Murphy’s 3rd State of the State: ‘We are who we said we’d be’
Gov. Phil Murphy touted his record over the last three years, reiterated support for legislation he has endorsed before and made no pitches for new programs in a pre-recorded State of the State on Tuesday that marks the first major speech of his re-election bid.
“When I first asked for the privilege to serve as your governor, I pledged to do what was right not for my next election, but for the next generation,” Murphy said. “And that is how we have governed. We are who we said we’d be. We stand with New Jersey’s hardworking middle-class families and everyone working to get there.”
The speech was recorded Sunday at a mostly empty Trenton War Memorial theater and released via social media channels. The Office of Legislative Services said it marks the first time the State of the State wasn’t delivered before a joint session of the Legislature.
Murphy primarily touted his record dating back to 2018 such as a higher minimum wage, the passage of earned sick leave, the expansion of paid family leave and an increase in taxes on millionaires.
“Over these three years, we have laid a foundation to support a stronger and fairer New Jersey that works for every family. These were the right things to do before the pandemic, and they turned out to be some of the best decisions to get us through the pandemic.”
Murphy said his priorities for 2021 include the COVID-19 vaccination program and the new economic program he signed into law last week. He said he’ll also work with the incoming Biden administration on funding for the Gateway Program rail tunnels under the Hudson River and touted efforts at NJ Transit, such as the on-time completion of the positive train control safety technology.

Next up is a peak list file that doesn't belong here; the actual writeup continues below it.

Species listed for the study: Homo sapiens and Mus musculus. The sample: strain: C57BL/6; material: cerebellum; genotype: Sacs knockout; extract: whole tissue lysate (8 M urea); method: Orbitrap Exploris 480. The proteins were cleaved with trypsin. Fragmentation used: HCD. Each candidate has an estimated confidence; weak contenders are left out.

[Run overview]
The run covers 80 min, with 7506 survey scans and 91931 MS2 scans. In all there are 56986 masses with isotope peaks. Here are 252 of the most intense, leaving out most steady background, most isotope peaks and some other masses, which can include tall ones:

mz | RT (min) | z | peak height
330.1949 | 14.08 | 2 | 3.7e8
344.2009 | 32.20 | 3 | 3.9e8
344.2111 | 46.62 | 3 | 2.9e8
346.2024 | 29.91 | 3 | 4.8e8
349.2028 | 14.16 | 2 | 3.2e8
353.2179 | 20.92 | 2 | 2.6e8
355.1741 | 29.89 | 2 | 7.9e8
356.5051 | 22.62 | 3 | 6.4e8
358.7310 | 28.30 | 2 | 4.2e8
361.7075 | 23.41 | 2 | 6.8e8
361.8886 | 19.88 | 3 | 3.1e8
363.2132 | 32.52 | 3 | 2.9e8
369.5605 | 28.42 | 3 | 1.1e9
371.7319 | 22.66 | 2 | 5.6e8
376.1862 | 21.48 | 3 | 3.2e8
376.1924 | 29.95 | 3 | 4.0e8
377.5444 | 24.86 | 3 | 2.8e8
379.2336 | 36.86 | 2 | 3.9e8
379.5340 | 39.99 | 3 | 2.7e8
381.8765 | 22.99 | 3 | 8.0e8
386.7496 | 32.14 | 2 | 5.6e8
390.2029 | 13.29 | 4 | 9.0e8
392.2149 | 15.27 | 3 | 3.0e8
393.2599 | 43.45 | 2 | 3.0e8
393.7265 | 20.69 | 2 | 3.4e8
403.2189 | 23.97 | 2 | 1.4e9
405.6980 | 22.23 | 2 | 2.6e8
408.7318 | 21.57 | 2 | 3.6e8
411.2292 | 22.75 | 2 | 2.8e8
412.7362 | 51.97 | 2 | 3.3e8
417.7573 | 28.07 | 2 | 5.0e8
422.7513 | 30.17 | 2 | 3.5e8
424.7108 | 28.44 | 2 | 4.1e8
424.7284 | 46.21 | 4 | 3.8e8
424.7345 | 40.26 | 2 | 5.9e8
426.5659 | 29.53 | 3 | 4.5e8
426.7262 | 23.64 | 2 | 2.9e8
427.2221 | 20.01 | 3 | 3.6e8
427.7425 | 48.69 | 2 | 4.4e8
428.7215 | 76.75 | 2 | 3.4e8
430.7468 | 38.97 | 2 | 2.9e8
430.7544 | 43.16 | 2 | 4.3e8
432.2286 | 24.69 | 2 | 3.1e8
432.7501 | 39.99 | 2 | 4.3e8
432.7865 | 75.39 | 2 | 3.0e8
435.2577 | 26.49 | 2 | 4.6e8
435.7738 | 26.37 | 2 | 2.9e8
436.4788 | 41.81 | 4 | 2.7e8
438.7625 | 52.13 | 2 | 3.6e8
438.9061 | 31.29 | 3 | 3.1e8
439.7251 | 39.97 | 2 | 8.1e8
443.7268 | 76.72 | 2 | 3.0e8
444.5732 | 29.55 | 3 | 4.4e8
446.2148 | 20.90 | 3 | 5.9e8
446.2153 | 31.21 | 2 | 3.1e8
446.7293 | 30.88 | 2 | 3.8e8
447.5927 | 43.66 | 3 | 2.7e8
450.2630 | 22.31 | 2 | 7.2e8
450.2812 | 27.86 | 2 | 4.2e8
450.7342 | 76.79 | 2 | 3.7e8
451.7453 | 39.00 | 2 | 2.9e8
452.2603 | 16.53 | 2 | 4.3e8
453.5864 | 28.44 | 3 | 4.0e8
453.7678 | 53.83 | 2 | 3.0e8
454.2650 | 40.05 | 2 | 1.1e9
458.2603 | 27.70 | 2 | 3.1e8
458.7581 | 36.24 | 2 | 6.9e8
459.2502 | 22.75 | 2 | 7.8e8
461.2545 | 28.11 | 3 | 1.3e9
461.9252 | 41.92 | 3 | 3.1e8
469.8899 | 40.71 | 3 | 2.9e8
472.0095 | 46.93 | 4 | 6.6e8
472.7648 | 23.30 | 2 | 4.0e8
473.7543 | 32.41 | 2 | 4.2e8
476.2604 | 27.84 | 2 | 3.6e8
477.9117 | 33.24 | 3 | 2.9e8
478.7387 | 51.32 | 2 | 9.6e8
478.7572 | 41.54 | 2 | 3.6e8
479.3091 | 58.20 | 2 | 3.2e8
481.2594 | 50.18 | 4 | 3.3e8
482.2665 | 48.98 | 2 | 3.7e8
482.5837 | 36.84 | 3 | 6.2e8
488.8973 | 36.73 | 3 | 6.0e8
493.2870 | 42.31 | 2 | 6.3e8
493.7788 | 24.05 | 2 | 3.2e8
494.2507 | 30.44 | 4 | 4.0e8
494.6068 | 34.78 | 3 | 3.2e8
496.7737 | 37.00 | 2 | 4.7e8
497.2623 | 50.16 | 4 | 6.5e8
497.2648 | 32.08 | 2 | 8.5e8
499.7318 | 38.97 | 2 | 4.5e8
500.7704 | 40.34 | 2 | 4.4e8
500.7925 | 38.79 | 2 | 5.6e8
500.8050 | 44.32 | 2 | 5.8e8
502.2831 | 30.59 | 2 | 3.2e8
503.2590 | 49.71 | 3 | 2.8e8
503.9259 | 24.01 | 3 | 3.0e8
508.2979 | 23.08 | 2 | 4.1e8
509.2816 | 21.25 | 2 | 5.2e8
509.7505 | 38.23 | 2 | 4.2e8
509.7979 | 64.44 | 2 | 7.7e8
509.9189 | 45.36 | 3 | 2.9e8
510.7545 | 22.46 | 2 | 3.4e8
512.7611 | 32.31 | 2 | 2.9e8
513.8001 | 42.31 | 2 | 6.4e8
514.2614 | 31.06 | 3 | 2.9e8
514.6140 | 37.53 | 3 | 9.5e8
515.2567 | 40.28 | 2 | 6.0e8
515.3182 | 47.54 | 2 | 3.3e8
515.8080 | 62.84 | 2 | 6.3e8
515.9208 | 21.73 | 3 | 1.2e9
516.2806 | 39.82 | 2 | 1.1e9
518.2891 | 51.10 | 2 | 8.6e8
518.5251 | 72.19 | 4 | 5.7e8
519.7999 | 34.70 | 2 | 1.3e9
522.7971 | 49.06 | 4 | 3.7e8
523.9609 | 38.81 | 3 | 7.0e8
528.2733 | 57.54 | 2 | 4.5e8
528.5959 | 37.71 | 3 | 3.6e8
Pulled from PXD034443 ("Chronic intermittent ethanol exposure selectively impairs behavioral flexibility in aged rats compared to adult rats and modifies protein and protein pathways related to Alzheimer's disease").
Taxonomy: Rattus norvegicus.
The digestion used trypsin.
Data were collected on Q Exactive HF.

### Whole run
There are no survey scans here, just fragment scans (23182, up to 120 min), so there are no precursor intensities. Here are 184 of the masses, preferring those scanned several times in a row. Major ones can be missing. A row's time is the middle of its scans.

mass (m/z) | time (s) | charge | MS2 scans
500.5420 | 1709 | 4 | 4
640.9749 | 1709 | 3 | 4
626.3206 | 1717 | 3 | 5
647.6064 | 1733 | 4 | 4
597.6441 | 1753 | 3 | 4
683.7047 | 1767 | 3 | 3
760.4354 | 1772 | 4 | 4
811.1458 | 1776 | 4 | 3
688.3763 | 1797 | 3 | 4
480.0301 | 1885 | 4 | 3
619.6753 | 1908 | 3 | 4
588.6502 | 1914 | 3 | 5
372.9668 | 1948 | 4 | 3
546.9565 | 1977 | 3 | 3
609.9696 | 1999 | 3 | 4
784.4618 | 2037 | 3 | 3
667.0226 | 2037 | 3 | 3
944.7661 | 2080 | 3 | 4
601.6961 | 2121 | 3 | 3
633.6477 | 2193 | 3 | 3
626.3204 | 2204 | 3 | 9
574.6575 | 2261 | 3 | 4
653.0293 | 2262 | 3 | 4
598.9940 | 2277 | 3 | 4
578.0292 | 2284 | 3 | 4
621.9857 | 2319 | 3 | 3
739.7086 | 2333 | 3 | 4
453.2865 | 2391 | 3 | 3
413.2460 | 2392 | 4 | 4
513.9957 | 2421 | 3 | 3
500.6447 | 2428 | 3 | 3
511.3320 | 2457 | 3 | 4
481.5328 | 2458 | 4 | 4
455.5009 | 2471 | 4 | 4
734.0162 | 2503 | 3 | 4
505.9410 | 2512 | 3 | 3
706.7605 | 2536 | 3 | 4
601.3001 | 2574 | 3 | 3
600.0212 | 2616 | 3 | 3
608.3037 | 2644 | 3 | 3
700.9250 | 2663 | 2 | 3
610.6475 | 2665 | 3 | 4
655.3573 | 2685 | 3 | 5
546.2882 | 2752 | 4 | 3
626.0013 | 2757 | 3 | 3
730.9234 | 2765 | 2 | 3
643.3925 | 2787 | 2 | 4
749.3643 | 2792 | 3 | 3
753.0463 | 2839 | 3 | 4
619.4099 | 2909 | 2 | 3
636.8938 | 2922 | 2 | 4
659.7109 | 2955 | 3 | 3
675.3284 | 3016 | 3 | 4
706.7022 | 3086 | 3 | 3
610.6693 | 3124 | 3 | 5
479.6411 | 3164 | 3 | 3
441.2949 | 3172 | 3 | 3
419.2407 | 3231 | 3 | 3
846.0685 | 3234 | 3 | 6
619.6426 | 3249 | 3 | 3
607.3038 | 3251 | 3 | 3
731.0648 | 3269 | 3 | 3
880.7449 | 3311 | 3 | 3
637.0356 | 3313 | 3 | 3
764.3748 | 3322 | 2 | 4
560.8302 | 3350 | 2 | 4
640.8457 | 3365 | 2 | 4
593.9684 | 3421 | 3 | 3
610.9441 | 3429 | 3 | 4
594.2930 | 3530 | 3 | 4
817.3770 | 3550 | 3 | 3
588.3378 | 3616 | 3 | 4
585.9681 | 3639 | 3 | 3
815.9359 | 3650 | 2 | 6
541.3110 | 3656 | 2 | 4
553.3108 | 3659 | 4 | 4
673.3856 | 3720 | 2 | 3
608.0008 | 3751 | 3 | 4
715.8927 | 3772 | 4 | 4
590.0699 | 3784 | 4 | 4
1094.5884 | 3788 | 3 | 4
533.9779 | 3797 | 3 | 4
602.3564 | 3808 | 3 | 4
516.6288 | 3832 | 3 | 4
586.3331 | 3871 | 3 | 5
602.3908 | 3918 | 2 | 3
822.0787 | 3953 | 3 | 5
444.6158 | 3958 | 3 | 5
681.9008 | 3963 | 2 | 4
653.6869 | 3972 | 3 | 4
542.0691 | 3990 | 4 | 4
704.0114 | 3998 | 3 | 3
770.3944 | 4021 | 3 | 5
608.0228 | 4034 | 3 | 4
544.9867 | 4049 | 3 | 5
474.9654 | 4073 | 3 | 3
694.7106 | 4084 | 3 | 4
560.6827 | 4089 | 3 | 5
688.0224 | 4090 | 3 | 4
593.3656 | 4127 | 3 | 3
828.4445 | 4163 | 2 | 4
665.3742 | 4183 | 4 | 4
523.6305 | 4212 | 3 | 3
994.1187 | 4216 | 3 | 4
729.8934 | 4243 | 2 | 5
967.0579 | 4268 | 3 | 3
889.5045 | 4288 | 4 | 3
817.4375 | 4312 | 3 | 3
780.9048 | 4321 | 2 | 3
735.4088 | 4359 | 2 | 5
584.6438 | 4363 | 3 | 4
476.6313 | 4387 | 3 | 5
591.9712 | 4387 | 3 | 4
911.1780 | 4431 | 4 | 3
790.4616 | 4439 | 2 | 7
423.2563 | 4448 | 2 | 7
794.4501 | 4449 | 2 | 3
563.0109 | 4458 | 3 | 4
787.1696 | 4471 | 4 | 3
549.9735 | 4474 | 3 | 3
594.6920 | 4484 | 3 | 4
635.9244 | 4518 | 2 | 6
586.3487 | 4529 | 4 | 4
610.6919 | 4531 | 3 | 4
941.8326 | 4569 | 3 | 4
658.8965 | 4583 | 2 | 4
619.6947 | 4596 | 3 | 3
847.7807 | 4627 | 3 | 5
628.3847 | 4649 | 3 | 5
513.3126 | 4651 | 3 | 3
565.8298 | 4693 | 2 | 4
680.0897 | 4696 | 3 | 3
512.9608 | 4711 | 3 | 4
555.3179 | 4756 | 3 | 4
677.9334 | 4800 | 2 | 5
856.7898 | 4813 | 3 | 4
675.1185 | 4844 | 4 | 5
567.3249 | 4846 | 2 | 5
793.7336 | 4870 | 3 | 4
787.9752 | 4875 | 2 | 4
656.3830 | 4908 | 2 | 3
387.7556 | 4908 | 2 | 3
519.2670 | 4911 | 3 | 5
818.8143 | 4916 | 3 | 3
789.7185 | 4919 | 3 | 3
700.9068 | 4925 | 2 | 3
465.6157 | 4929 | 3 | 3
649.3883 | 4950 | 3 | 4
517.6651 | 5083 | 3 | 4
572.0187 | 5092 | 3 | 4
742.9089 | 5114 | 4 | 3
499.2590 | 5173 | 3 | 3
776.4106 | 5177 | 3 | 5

“We are leaving for the next generation a rail system wholly different than the one we inherited. We are making historic investments in our roads and bridges. We are reimagining our airports and seaports,” he said. “Put together, we are embarking on the largest infrastructure investment program in the history of our state.
Murphy reiterated calls for the Legislature to pass bills related to ethics reforms, early voting, eliminating mandatory minimum sentences for nonviolent drug and property crimes and giving renters up to 30 months to repay rent overdue during the pandemic.
Assembly Minority Leader Jon Bramnick, R-Union, said the speech barely touched on major concerns of residents such as affordability and, specifically, property taxes.
“No specifics at all, and if you noticed, he didn’t address any of the problems that the average New Jerseyan actually experiences and why people are so concerned with the future of New Jersey,” said Bramnick.
“It shows that this governor is going to rely on his work during COVID. He’s going to rely on praising something stronger and fairer. But he’s not likely to address the underlying issues that are causing people to leave this state and causing people not to be able to afford to live in this state,” Bramnick said. “And I think he’ll continue to dodge those issues because I don’t think he has a good answer.”
Bramnick said that under Murphy, Democrats have enacted 42 tax and fee increases amounting to $4.2 billion.
“In the next three to five months, the Democrats will no longer have the opportunity to point at Donald Trump nor point at Chris Christie. They will have to take on the responsibility of governing without any excuses,” Bramnick said. “No excuses from now until November.”
Michael Symons is State House bureau chief for New Jersey 101.5. Contact him at firstname.lastname@example.org.